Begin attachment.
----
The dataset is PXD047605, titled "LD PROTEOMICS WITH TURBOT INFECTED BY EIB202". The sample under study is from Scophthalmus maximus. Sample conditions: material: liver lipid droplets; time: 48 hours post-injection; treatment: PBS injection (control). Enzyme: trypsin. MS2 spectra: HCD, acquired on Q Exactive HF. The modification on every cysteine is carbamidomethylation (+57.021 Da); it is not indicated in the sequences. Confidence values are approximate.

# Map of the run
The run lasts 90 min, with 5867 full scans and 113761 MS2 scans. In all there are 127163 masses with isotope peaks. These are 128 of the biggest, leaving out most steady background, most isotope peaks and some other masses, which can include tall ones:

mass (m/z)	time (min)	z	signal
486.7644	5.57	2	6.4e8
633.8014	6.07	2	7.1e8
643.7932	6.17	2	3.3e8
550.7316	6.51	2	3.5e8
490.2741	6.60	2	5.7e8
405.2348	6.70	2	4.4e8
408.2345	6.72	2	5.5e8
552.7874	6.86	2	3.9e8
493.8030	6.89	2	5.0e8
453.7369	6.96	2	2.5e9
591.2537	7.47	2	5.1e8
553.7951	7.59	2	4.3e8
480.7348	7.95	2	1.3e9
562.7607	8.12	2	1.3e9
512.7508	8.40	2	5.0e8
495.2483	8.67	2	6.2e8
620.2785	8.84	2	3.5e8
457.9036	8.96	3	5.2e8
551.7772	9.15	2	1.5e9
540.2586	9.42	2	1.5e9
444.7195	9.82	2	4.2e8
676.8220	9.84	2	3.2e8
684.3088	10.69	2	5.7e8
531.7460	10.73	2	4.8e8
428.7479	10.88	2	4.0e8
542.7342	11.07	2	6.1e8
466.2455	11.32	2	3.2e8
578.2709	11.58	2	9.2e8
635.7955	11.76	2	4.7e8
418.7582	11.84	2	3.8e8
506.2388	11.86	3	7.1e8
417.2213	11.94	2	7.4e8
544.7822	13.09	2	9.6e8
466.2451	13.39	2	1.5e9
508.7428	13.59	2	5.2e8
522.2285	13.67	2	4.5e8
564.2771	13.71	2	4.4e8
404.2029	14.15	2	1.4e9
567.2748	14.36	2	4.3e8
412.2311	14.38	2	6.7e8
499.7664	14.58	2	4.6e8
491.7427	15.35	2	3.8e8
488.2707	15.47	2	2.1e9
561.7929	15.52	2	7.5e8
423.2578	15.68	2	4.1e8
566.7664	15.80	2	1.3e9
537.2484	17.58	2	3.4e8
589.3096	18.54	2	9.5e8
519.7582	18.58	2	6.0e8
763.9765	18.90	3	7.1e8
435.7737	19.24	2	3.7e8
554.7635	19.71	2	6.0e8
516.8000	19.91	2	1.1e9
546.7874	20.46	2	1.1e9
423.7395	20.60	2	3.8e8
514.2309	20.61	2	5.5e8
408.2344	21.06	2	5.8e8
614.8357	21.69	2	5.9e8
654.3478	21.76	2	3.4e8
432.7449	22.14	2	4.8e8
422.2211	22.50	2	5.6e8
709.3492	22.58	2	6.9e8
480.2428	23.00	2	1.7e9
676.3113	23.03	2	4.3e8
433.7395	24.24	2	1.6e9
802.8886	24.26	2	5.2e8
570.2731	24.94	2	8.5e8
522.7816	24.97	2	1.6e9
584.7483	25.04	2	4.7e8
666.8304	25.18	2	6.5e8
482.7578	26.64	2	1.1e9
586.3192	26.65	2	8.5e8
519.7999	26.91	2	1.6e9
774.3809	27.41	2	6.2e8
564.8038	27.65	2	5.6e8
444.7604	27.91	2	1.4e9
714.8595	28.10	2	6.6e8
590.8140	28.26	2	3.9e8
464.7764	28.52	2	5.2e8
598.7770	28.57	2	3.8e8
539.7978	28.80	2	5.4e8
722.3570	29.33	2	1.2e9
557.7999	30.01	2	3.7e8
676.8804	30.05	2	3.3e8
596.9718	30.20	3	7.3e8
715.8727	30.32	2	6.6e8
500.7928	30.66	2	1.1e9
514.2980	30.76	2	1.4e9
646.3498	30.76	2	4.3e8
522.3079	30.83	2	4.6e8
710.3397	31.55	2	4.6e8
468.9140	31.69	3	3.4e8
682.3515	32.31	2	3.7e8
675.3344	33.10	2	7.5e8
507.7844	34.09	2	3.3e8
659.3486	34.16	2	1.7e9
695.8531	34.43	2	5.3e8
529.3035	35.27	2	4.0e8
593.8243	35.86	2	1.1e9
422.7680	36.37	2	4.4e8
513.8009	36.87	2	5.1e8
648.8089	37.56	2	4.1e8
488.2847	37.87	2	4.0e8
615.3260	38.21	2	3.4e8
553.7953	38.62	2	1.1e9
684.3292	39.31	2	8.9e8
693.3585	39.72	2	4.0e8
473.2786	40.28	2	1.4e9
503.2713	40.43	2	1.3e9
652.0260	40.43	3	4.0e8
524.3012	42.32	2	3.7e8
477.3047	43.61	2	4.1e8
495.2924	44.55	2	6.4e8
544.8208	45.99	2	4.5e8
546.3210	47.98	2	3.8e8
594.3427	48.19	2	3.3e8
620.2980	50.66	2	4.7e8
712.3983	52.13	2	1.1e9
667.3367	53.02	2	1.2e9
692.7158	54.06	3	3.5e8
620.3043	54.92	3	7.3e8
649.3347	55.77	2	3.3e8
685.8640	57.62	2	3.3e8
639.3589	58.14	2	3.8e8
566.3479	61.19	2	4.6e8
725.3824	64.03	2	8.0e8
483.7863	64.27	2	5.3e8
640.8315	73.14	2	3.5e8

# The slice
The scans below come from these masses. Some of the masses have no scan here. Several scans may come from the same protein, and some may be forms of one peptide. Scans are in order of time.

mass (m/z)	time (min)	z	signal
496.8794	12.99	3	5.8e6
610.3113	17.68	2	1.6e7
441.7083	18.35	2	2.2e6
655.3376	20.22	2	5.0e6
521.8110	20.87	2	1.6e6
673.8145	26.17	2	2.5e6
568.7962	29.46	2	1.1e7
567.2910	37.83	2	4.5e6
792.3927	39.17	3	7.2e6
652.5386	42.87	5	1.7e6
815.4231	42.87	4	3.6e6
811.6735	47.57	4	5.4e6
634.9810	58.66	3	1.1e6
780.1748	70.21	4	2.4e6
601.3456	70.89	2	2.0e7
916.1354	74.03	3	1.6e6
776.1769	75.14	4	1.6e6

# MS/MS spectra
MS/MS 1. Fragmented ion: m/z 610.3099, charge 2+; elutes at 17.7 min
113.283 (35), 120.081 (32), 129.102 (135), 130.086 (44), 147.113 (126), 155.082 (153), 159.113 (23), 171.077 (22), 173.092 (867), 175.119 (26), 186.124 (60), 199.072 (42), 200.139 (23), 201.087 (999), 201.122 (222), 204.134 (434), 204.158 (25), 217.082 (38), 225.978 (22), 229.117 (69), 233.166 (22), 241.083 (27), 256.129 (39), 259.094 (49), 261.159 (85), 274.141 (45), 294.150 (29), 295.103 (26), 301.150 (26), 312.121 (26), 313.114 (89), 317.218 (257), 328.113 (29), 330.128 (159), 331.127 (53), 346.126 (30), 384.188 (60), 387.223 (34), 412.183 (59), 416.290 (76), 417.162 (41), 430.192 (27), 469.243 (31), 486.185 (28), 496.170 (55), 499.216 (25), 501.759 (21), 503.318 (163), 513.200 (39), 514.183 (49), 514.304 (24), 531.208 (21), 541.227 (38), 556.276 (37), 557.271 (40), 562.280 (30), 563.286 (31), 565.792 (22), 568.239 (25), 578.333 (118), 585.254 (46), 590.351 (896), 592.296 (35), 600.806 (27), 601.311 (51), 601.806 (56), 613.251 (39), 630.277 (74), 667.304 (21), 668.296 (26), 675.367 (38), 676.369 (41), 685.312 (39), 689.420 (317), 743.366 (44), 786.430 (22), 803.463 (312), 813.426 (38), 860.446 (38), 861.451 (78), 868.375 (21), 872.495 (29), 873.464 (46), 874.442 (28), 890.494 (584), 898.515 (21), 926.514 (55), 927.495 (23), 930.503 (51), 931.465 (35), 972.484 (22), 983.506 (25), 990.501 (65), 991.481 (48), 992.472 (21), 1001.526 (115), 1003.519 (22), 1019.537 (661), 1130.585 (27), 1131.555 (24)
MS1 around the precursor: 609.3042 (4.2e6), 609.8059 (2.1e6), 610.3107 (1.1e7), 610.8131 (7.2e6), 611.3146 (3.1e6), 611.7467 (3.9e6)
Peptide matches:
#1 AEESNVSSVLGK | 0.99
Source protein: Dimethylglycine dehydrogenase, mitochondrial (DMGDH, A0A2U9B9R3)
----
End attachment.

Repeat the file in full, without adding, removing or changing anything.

The dataset is PXD047605, titled "LD PROTEOMICS WITH TURBOT INFECTED BY EIB202". The sample under study is from Scophthalmus maximus. Sample conditions: material: liver lipid droplets; time: 48 hours post-injection; treatment: PBS injection (control). Enzyme: trypsin. MS2 spectra: HCD, acquired on Q Exactive HF. The modification on every cysteine is carbamidomethylation (+57.021 Da); it is not indicated in the sequences. Confidence values are approximate.

# Map of the run
The run lasts 90 min, with 5867 full scans and 113761 MS2 scans. In all there are 127163 masses with isotope peaks. These are 128 of the biggest, leaving out most steady background, most isotope peaks and some other masses, which can include tall ones:

mass (m/z)	time (min)	z	signal
486.7644	5.57	2	6.4e8
633.8014	6.07	2	7.1e8
643.7932	6.17	2	3.3e8
550.7316	6.51	2	3.5e8
490.2741	6.60	2	5.7e8
405.2348	6.70	2	4.4e8
408.2345	6.72	2	5.5e8
552.7874	6.86	2	3.9e8
493.8030	6.89	2	5.0e8
453.7369	6.96	2	2.5e9
591.2537	7.47	2	5.1e8
553.7951	7.59	2	4.3e8
480.7348	7.95	2	1.3e9
562.7607	8.12	2	1.3e9
512.7508	8.40	2	5.0e8
495.2483	8.67	2	6.2e8
620.2785	8.84	2	3.5e8
457.9036	8.96	3	5.2e8
551.7772	9.15	2	1.5e9
540.2586	9.42	2	1.5e9
444.7195	9.82	2	4.2e8
676.8220	9.84	2	3.2e8
684.3088	10.69	2	5.7e8
531.7460	10.73	2	4.8e8
428.7479	10.88	2	4.0e8
542.7342	11.07	2	6.1e8
466.2455	11.32	2	3.2e8
578.2709	11.58	2	9.2e8
635.7955	11.76	2	4.7e8
418.7582	11.84	2	3.8e8
506.2388	11.86	3	7.1e8
417.2213	11.94	2	7.4e8
544.7822	13.09	2	9.6e8
466.2451	13.39	2	1.5e9
508.7428	13.59	2	5.2e8
522.2285	13.67	2	4.5e8
564.2771	13.71	2	4.4e8
404.2029	14.15	2	1.4e9
567.2748	14.36	2	4.3e8
412.2311	14.38	2	6.7e8
499.7664	14.58	2	4.6e8
491.7427	15.35	2	3.8e8
488.2707	15.47	2	2.1e9
561.7929	15.52	2	7.5e8
423.2578	15.68	2	4.1e8
566.7664	15.80	2	1.3e9
537.2484	17.58	2	3.4e8
589.3096	18.54	2	9.5e8
519.7582	18.58	2	6.0e8
763.9765	18.90	3	7.1e8
435.7737	19.24	2	3.7e8
554.7635	19.71	2	6.0e8
516.8000	19.91	2	1.1e9
546.7874	20.46	2	1.1e9
423.7395	20.60	2	3.8e8
514.2309	20.61	2	5.5e8
408.2344	21.06	2	5.8e8
614.8357	21.69	2	5.9e8
654.3478	21.76	2	3.4e8
432.7449	22.14	2	4.8e8
422.2211	22.50	2	5.6e8
709.3492	22.58	2	6.9e8
480.2428	23.00	2	1.7e9
676.3113	23.03	2	4.3e8
433.7395	24.24	2	1.6e9
802.8886	24.26	2	5.2e8
570.2731	24.94	2	8.5e8
522.7816	24.97	2	1.6e9
584.7483	25.04	2	4.7e8
666.8304	25.18	2	6.5e8
482.7578	26.64	2	1.1e9
586.3192	26.65	2	8.5e8
519.7999	26.91	2	1.6e9
774.3809	27.41	2	6.2e8
564.8038	27.65	2	5.6e8
444.7604	27.91	2	1.4e9
714.8595	28.10	2	6.6e8
590.8140	28.26	2	3.9e8
464.7764	28.52	2	5.2e8
598.7770	28.57	2	3.8e8
539.7978	28.80	2	5.4e8
722.3570	29.33	2	1.2e9
557.7999	30.01	2	3.7e8
676.8804	30.05	2	3.3e8
596.9718	30.20	3	7.3e8
715.8727	30.32	2	6.6e8
500.7928	30.66	2	1.1e9
514.2980	30.76	2	1.4e9
646.3498	30.76	2	4.3e8
522.3079	30.83	2	4.6e8
710.3397	31.55	2	4.6e8
468.9140	31.69	3	3.4e8
682.3515	32.31	2	3.7e8
675.3344	33.10	2	7.5e8
507.7844	34.09	2	3.3e8
659.3486	34.16	2	1.7e9
695.8531	34.43	2	5.3e8
529.3035	35.27	2	4.0e8
593.8243	35.86	2	1.1e9
422.7680	36.37	2	4.4e8
513.8009	36.87	2	5.1e8
648.8089	37.56	2	4.1e8
488.2847	37.87	2	4.0e8
615.3260	38.21	2	3.4e8
553.7953	38.62	2	1.1e9
684.3292	39.31	2	8.9e8
693.3585	39.72	2	4.0e8
473.2786	40.28	2	1.4e9
503.2713	40.43	2	1.3e9
652.0260	40.43	3	4.0e8
524.3012	42.32	2	3.7e8
477.3047	43.61	2	4.1e8
495.2924	44.55	2	6.4e8
544.8208	45.99	2	4.5e8
546.3210	47.98	2	3.8e8
594.3427	48.19	2	3.3e8
620.2980	50.66	2	4.7e8
712.3983	52.13	2	1.1e9
667.3367	53.02	2	1.2e9
692.7158	54.06	3	3.5e8
620.3043	54.92	3	7.3e8
649.3347	55.77	2	3.3e8
685.8640	57.62	2	3.3e8
639.3589	58.14	2	3.8e8
566.3479	61.19	2	4.6e8
725.3824	64.03	2	8.0e8
483.7863	64.27	2	5.3e8
640.8315	73.14	2	3.5e8

# The slice
The scans below come from these masses. Some of the masses have no scan here. Several scans may come from the same protein, and some may be forms of one peptide. Scans are in order of time.

mass (m/z)	time (min)	z	signal
496.8794	12.99	3	5.8e6
610.3113	17.68	2	1.6e7
441.7083	18.35	2	2.2e6
655.3376	20.22	2	5.0e6
521.8110	20.87	2	1.6e6
673.8145	26.17	2	2.5e6
568.7962	29.46	2	1.1e7
567.2910	37.83	2	4.5e6
792.3927	39.17	3	7.2e6
652.5386	42.87	5	1.7e6
815.4231	42.87	4	3.6e6
811.6735	47.57	4	5.4e6
634.9810	58.66	3	1.1e6
780.1748	70.21	4	2.4e6
601.3456	70.89	2	2.0e7
916.1354	74.03	3	1.6e6
776.1769	75.14	4	1.6e6

# MS/MS spectra
MS/MS 1. Fragmented ion: m/z 610.3099, charge 2+; elutes at 17.7 min
113.283 (35), 120.081 (32), 129.102 (135), 130.086 (44), 147.113 (126), 155.082 (153), 159.113 (23), 171.077 (22), 173.092 (867), 175.119 (26), 186.124 (60), 199.072 (42), 200.139 (23), 201.087 (999), 201.122 (222), 204.134 (434), 204.158 (25), 217.082 (38), 225.978 (22), 229.117 (69), 233.166 (22), 241.083 (27), 256.129 (39), 259.094 (49), 261.159 (85), 274.141 (45), 294.150 (29), 295.103 (26), 301.150 (26), 312.121 (26), 313.114 (89), 317.218 (257), 328.113 (29), 330.128 (159), 331.127 (53), 346.126 (30), 384.188 (60), 387.223 (34), 412.183 (59), 416.290 (76), 417.162 (41), 430.192 (27), 469.243 (31), 486.185 (28), 496.170 (55), 499.216 (25), 501.759 (21), 503.318 (163), 513.200 (39), 514.183 (49), 514.304 (24), 531.208 (21), 541.227 (38), 556.276 (37), 557.271 (40), 562.280 (30), 563.286 (31), 565.792 (22), 568.239 (25), 578.333 (118), 585.254 (46), 590.351 (896), 592.296 (35), 600.806 (27), 601.311 (51), 601.806 (56), 613.251 (39), 630.277 (74), 667.304 (21), 668.296 (26), 675.367 (38), 676.369 (41), 685.312 (39), 689.420 (317), 743.366 (44), 786.430 (22), 803.463 (312), 813.426 (38), 860.446 (38), 861.451 (78), 868.375 (21), 872.495 (29), 873.464 (46), 874.442 (28), 890.494 (584), 898.515 (21), 926.514 (55), 927.495 (23), 930.503 (51), 931.465 (35), 972.484 (22), 983.506 (25), 990.501 (65), 991.481 (48), 992.472 (21), 1001.526 (115), 1003.519 (22), 1019.537 (661), 1130.585 (27), 1131.555 (24)
MS1 around the precursor: 609.3042 (4.2e6), 609.8059 (2.1e6), 610.3107 (1.1e7), 610.8131 (7.2e6), 611.3146 (3.1e6), 611.7467 (3.9e6)
Peptide matches:
#1 AEESNVSSVLGK | 0.99
Source protein: Dimethylglycine dehydrogenase, mitochondrial (DMGDH, A0A2U9B9R3)